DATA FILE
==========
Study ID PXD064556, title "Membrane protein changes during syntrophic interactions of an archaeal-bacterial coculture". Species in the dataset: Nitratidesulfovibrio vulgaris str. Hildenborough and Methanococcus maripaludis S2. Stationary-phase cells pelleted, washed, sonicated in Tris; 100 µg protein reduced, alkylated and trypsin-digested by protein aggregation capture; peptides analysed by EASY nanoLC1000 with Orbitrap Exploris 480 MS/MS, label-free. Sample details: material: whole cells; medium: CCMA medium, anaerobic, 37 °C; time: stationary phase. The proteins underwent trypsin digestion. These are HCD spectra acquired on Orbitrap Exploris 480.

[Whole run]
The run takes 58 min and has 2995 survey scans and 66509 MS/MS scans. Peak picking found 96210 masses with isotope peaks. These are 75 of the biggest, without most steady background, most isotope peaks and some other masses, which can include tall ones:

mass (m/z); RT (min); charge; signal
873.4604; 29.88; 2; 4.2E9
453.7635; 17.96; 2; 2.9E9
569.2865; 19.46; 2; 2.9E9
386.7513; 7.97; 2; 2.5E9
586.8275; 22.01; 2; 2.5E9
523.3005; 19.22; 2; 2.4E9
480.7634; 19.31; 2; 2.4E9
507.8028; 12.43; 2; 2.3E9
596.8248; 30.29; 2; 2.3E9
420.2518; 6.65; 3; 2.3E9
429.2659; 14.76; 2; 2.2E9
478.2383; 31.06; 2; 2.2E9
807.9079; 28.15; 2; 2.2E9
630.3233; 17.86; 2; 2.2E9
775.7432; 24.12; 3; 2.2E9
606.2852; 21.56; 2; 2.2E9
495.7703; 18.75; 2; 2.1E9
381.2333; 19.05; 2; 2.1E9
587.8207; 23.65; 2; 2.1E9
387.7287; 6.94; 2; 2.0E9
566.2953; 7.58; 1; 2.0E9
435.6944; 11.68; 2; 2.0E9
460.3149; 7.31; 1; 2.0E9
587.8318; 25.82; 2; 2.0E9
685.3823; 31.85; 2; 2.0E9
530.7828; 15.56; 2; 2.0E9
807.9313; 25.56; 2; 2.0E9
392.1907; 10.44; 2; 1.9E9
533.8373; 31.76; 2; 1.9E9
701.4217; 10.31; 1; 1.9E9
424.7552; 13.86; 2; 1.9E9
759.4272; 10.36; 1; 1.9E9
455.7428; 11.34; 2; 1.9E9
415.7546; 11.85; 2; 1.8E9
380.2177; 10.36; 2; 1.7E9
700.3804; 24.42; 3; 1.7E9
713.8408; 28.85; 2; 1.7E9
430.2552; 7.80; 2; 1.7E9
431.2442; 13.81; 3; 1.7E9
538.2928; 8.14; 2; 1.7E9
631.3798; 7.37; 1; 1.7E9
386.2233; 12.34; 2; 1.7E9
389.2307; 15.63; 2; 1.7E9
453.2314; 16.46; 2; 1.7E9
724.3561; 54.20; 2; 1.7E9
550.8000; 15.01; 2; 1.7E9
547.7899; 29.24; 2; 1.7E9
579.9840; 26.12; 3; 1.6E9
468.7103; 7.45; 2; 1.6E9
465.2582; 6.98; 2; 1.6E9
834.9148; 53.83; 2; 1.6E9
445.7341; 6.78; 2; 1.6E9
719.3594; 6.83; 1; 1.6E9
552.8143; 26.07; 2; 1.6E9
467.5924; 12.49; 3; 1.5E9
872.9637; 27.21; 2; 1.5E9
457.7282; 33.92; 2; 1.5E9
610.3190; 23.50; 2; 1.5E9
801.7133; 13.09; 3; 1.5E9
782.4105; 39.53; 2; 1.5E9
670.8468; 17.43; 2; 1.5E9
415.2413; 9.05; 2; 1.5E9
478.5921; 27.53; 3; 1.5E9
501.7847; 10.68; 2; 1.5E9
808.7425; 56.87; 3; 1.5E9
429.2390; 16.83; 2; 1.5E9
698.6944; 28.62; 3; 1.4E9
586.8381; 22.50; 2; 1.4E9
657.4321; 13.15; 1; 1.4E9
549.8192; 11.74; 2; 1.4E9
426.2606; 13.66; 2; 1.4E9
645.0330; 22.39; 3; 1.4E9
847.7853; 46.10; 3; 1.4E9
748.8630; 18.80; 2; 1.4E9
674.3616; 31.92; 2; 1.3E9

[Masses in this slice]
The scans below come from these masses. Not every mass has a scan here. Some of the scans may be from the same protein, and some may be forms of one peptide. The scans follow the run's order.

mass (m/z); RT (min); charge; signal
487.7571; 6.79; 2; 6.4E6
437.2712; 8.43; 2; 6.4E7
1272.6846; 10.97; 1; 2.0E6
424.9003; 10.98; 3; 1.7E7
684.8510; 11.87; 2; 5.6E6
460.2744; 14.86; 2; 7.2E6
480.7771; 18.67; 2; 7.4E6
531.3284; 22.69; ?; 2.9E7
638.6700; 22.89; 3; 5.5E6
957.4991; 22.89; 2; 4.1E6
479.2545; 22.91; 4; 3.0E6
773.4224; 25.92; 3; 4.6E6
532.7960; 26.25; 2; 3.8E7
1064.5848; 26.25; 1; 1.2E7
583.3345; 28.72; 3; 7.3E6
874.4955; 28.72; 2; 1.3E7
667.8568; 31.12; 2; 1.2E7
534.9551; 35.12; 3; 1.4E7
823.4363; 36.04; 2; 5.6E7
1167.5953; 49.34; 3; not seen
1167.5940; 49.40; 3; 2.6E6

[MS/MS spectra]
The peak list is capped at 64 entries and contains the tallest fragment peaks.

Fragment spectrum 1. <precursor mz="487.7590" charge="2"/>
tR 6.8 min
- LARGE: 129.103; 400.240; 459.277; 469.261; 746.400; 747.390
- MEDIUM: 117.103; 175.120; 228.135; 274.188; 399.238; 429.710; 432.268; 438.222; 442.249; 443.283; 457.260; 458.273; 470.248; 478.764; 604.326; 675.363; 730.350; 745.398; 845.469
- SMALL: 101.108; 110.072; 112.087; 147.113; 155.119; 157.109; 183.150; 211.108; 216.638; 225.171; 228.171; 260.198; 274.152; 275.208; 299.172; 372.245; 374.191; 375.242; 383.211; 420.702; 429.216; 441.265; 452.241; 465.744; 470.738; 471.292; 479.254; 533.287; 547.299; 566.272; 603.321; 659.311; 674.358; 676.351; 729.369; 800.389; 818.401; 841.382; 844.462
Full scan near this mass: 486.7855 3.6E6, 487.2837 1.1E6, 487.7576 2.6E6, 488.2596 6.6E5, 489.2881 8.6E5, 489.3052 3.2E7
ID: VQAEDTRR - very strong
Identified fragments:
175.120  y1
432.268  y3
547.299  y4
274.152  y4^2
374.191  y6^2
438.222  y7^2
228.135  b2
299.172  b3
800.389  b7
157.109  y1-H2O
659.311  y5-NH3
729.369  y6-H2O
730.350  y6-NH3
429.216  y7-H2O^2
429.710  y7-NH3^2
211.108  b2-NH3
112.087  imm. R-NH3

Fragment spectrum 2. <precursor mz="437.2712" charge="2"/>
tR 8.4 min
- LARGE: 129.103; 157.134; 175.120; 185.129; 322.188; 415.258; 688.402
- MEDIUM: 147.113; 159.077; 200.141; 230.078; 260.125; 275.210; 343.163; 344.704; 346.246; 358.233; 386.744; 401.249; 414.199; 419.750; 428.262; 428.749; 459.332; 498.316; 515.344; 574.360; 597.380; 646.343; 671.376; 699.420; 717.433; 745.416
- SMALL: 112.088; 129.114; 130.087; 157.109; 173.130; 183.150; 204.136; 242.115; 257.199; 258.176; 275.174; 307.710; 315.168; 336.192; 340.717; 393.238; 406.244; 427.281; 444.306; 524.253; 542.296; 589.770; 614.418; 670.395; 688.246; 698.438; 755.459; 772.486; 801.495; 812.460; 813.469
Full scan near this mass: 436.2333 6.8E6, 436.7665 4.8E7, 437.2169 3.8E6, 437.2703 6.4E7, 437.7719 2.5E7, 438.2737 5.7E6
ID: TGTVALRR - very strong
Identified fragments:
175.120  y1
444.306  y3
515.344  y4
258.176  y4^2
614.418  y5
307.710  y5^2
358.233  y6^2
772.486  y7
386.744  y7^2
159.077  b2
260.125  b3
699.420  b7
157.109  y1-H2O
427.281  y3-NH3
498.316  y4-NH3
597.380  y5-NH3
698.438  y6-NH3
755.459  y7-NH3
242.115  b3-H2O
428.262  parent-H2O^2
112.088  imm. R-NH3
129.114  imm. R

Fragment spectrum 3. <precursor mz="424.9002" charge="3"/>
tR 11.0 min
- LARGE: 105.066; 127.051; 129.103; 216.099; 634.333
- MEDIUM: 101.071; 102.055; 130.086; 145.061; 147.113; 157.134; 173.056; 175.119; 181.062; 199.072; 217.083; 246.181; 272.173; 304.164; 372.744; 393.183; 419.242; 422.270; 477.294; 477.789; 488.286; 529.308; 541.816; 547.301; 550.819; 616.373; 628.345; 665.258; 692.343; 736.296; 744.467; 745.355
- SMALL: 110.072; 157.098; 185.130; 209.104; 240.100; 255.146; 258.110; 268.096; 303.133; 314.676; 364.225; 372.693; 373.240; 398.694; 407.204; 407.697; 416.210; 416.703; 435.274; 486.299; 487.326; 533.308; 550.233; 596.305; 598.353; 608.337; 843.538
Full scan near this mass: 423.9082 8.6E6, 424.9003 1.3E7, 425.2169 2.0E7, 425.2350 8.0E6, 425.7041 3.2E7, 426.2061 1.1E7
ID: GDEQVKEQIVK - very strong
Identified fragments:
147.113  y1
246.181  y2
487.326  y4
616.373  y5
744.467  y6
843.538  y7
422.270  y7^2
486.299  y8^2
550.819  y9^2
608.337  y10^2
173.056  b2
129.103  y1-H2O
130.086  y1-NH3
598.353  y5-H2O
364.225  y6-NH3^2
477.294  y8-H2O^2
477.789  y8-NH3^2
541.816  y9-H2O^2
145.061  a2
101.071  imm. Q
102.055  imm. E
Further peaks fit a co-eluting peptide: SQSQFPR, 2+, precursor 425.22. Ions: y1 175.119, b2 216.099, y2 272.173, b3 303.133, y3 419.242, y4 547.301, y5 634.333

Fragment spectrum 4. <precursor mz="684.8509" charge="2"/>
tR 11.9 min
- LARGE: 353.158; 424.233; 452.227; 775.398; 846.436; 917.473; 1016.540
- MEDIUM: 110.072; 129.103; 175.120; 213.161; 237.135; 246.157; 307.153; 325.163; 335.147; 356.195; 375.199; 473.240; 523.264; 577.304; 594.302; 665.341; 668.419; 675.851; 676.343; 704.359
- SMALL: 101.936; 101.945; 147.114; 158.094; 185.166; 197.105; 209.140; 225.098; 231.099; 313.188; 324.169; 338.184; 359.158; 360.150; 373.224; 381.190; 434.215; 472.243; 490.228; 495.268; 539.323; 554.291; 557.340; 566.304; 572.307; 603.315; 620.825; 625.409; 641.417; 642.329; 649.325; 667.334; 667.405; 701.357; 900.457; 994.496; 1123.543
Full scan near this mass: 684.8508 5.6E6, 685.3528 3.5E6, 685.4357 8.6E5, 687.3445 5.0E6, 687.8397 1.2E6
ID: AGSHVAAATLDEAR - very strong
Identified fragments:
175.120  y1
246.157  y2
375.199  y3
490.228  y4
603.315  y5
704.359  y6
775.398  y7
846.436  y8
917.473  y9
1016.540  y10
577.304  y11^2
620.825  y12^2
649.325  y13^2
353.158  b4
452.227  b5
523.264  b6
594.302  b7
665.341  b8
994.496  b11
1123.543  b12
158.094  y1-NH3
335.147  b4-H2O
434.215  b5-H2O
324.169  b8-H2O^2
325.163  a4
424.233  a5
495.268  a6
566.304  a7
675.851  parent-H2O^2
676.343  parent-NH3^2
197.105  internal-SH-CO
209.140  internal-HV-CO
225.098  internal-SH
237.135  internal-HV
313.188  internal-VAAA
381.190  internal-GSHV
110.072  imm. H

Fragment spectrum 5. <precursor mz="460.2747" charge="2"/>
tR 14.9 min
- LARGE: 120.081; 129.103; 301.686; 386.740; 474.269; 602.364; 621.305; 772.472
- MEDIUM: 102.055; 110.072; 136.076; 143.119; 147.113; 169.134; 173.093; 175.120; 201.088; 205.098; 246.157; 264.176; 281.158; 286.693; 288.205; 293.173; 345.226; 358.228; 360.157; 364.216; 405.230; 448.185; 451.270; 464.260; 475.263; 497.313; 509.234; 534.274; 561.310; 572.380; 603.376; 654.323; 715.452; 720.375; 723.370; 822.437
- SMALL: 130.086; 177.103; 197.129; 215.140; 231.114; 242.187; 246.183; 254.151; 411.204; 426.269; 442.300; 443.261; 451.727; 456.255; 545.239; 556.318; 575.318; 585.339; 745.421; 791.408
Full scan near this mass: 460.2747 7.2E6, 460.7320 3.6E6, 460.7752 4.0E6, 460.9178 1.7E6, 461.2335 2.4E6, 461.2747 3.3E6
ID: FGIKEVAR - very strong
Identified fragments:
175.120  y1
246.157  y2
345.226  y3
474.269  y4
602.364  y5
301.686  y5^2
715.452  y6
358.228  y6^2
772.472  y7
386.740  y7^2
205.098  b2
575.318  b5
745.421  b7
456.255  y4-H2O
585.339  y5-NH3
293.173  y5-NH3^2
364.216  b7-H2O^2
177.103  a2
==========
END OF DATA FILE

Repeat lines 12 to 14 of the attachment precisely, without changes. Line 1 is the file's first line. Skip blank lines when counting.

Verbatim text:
507.8028; 12.43; 2; 2.3E9
596.8248; 30.29; 2; 2.3E9
420.2518; 6.65; 3; 2.3E9